Grouse are on the slide in their 10-year cycleDULUTH, Minn. — Be ready to walk.
By: Sam Cook, The Dickinson Press
DULUTH, Minn. — Be ready to walk.
Ruffed grouse hunting season opens Saturday in Minnesota, and grouse numbers are expected to be down significantly from last year.
Minnesota’s grouse index is determined by spring drumming counts, and they were down 24 percent to 60 percent across northeastern Minnesota, the core of ruffed grouse range, this past spring, according to the Minnesota Department of Natural Resources. Drumming counts in northwest Minnesota were down 33 percent to 73 percent.
“We expected a decrease in drumming counts, and that happened this year,” said Ted Dick, grouse coordinator for the DNR in Grand Rapids, Minn.
Grouse populations tend to rise and fall in a 10-year cycle. The past three years, grouse numbers have been near the peak of that 10-year cycle. Now, they’re on the decline.
The hope is that grouse had a good nesting season this past spring and that good reproduction and chick survival will serve as a hedge against the lower drumming counts.
“I did have a couple or three people, unsolicited, in June say they saw more broods and bigger, healthier broods,” Dick said. “One of the guys said it was the most he had seen in 30 years. That kind of reproduction can offset a lot of the decrease in drumming counts.”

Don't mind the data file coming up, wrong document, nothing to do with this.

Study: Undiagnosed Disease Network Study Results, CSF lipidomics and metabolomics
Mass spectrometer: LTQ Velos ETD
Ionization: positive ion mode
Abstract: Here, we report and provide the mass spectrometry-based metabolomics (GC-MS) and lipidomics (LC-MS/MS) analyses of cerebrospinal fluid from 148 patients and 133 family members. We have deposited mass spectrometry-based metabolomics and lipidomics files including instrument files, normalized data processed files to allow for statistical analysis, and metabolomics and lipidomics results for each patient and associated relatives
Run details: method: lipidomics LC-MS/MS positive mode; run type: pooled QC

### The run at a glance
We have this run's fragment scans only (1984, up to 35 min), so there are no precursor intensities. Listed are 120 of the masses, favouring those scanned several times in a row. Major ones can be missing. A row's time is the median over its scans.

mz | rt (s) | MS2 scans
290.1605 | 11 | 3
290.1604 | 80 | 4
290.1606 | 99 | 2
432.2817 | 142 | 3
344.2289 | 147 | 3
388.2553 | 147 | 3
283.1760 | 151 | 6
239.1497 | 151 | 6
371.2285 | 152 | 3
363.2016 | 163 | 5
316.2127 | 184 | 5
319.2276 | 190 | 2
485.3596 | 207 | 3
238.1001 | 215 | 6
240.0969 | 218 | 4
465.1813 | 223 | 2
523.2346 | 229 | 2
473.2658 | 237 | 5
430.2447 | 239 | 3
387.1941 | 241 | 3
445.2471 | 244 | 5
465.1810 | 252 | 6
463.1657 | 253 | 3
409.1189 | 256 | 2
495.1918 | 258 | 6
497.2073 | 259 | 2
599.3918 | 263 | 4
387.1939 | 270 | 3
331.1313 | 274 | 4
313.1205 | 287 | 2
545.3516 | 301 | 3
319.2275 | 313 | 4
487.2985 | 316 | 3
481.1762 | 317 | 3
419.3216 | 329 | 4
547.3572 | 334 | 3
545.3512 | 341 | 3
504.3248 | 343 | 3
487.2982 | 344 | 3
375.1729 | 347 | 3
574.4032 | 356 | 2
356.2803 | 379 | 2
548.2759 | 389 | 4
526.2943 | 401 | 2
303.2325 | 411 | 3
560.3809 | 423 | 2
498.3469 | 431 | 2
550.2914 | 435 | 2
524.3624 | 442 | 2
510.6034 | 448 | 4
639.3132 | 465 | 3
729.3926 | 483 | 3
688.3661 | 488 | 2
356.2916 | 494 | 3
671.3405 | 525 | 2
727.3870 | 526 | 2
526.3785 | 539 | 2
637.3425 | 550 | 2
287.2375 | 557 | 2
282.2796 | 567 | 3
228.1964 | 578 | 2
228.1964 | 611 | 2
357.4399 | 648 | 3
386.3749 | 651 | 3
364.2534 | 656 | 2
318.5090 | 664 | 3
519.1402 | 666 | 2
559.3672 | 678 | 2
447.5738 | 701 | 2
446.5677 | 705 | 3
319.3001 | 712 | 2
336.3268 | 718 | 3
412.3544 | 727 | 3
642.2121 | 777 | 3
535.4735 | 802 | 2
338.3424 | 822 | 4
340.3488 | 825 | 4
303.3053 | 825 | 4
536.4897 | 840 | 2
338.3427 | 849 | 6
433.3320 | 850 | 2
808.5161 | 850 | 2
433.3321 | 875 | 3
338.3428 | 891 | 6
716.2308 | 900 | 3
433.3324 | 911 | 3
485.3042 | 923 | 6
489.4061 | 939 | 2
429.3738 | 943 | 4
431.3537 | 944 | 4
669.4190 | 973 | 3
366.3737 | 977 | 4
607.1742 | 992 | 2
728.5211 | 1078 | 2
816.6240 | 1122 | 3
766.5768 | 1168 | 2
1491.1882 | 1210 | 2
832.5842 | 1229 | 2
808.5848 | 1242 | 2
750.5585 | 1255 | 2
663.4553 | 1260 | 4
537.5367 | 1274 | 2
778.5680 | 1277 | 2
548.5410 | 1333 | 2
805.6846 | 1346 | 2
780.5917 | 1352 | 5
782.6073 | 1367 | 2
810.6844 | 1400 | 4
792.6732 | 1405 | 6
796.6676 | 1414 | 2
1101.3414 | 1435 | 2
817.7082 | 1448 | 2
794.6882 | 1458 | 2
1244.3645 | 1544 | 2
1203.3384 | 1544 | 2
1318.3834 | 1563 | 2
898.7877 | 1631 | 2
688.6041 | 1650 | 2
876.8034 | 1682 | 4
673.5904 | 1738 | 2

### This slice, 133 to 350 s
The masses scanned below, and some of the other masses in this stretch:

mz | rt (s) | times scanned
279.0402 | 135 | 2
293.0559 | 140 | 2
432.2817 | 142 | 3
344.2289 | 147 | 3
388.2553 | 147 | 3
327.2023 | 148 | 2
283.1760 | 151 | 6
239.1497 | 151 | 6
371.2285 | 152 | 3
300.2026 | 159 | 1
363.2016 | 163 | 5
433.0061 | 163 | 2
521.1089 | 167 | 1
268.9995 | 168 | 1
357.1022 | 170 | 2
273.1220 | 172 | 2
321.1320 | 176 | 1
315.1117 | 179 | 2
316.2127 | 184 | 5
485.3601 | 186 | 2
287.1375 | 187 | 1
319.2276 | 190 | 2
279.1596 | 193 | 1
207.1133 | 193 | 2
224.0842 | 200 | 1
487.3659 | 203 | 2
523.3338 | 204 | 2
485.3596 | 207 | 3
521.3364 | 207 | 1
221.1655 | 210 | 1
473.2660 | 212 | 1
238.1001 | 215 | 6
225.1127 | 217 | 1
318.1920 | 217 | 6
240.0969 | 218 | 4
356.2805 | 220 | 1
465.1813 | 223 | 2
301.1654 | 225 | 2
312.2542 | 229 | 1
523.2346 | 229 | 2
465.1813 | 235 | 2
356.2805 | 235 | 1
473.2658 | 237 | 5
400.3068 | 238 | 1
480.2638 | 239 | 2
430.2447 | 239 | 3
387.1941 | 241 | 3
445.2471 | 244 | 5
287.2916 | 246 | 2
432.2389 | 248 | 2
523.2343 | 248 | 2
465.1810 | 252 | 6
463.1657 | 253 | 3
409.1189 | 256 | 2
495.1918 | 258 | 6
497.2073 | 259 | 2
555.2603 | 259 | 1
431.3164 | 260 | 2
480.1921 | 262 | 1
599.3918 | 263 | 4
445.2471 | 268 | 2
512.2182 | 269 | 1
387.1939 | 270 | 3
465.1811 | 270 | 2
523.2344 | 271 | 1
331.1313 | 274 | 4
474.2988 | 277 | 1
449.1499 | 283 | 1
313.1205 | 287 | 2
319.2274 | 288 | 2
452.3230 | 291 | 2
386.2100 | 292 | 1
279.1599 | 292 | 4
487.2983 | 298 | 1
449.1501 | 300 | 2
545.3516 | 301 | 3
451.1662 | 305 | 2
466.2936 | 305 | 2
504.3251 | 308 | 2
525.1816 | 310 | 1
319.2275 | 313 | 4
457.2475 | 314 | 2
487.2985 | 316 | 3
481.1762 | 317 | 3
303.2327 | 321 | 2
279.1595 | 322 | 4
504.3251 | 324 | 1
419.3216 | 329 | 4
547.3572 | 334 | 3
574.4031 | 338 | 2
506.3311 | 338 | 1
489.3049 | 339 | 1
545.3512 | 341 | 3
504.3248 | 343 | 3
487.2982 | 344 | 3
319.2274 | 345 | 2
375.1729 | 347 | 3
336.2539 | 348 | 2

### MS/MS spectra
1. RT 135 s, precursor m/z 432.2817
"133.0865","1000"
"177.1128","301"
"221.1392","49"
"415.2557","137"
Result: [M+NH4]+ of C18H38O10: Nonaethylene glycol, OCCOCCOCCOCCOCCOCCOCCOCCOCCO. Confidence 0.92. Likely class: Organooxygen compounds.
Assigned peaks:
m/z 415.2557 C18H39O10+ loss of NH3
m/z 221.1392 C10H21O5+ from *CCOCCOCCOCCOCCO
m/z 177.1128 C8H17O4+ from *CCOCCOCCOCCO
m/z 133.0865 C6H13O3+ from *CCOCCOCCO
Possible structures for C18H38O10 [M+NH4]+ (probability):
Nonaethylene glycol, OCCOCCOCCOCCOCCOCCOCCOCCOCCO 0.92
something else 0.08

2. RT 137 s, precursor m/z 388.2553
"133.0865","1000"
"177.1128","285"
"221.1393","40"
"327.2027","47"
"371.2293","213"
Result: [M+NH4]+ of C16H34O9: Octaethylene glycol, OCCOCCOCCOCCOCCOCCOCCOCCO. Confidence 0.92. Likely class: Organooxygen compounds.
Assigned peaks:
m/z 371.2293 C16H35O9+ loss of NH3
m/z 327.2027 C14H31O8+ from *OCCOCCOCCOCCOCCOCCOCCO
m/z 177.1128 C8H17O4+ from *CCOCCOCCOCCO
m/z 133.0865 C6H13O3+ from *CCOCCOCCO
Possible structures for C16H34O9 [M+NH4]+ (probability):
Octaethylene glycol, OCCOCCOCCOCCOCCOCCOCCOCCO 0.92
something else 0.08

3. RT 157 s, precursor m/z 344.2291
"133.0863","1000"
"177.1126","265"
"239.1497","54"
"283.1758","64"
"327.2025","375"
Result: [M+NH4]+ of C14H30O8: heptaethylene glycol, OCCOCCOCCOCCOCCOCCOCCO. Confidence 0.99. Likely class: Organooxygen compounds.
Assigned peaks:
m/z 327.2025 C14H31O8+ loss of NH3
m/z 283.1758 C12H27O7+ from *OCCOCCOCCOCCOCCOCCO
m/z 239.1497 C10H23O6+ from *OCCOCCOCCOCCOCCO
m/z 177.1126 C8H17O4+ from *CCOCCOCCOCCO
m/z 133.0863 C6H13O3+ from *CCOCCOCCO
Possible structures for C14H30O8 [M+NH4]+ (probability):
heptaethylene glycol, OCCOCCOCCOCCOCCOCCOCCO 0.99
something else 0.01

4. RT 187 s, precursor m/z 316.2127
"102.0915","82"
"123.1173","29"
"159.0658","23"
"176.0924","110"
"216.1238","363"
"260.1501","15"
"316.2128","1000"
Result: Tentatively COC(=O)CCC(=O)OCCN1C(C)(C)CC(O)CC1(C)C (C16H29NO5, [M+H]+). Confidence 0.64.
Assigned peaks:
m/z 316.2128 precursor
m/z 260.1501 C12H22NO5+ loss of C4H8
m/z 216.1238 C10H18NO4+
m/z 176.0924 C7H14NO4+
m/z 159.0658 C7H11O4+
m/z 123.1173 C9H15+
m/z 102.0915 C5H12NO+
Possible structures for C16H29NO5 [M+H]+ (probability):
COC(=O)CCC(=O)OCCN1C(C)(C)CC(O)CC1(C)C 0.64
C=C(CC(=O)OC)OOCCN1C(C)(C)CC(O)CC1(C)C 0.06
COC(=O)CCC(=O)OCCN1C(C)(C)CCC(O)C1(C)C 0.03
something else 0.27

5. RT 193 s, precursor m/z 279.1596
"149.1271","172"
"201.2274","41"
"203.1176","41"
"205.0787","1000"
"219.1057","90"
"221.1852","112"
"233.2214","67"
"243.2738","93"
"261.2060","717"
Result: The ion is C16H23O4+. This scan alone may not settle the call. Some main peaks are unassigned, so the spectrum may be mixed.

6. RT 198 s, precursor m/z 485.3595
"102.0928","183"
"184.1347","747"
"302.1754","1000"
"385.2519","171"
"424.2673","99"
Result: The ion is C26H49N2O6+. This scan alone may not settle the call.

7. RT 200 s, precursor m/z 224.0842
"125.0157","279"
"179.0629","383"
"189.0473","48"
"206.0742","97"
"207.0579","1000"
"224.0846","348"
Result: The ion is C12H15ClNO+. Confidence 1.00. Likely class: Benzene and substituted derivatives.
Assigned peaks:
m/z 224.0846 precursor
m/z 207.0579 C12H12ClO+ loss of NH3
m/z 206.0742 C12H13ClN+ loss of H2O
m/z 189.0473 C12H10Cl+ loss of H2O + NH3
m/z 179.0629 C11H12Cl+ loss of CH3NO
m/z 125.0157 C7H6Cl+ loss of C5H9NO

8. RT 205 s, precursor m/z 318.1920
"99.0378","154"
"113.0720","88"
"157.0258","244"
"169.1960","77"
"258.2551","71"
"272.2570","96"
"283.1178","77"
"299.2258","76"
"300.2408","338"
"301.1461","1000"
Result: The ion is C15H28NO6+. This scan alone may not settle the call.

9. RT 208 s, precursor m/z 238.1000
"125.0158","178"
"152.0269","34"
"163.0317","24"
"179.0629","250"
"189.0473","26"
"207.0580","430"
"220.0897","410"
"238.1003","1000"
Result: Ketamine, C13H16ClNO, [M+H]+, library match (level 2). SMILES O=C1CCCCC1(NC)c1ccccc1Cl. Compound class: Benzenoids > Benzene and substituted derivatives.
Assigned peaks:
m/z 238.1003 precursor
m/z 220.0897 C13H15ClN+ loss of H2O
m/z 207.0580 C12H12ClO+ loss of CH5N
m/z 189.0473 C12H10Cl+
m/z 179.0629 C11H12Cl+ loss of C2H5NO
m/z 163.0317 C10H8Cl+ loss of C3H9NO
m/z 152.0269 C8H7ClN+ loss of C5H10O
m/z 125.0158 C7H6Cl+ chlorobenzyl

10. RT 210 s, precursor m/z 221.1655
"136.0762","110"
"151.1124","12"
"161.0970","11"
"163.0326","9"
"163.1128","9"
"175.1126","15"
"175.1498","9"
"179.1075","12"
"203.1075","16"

But even when Minnesota’s ruffed grouse numbers are low, the state offers some of the best grouse hunting in the nation.
Minnesota’s grouse harvest was down 12 percent last year from 2010. Hunters took just more than 400,000 birds, down from 465,000 at the peak of the cycle in 2010.
Dick, who hunts with an English setter, said he and his hunting partner, who also uses a pointer, expect to get as many as 50 points in a day when the grouse population is at or near its peak. In a down year such as this one, he expects 25 grouse flushes a day hunting in good habitat and getting off the trail.
Grouse hunters often like to hunt “wet edges” where upland habitat borders wetlands, but last fall was so dry that hunters could walk almost anywhere. This fall could offer similar conditions because little rain has fallen across the Northland since late June.
Ruffed grouse are a secondary species in North Dakota, where they’re limited to areas in the Turtle Mountains and Pembina Hills in the northern part of the state. The state Game and Fish Department last week reported drumming counts in North Dakota were down 37 percent statewide, with declines of 42 percent in the Pembina Hills and 24 percent in the Turtle Mountains.
North Dakota’s grouse season opened Saturday.
Herald staff writer Brad Dokken contributed to this report.
Find a trail
If you’re looking for a place to hunt ruffed grouse, check the Hunter Walking Trail maps on the Minnesota Department of Natural Resources website, www.mndnr.gov. Just click on “Hunting and trapping” and look for the “where to go” pages. The maps are listed by county and can be viewed over aerial photo imagery.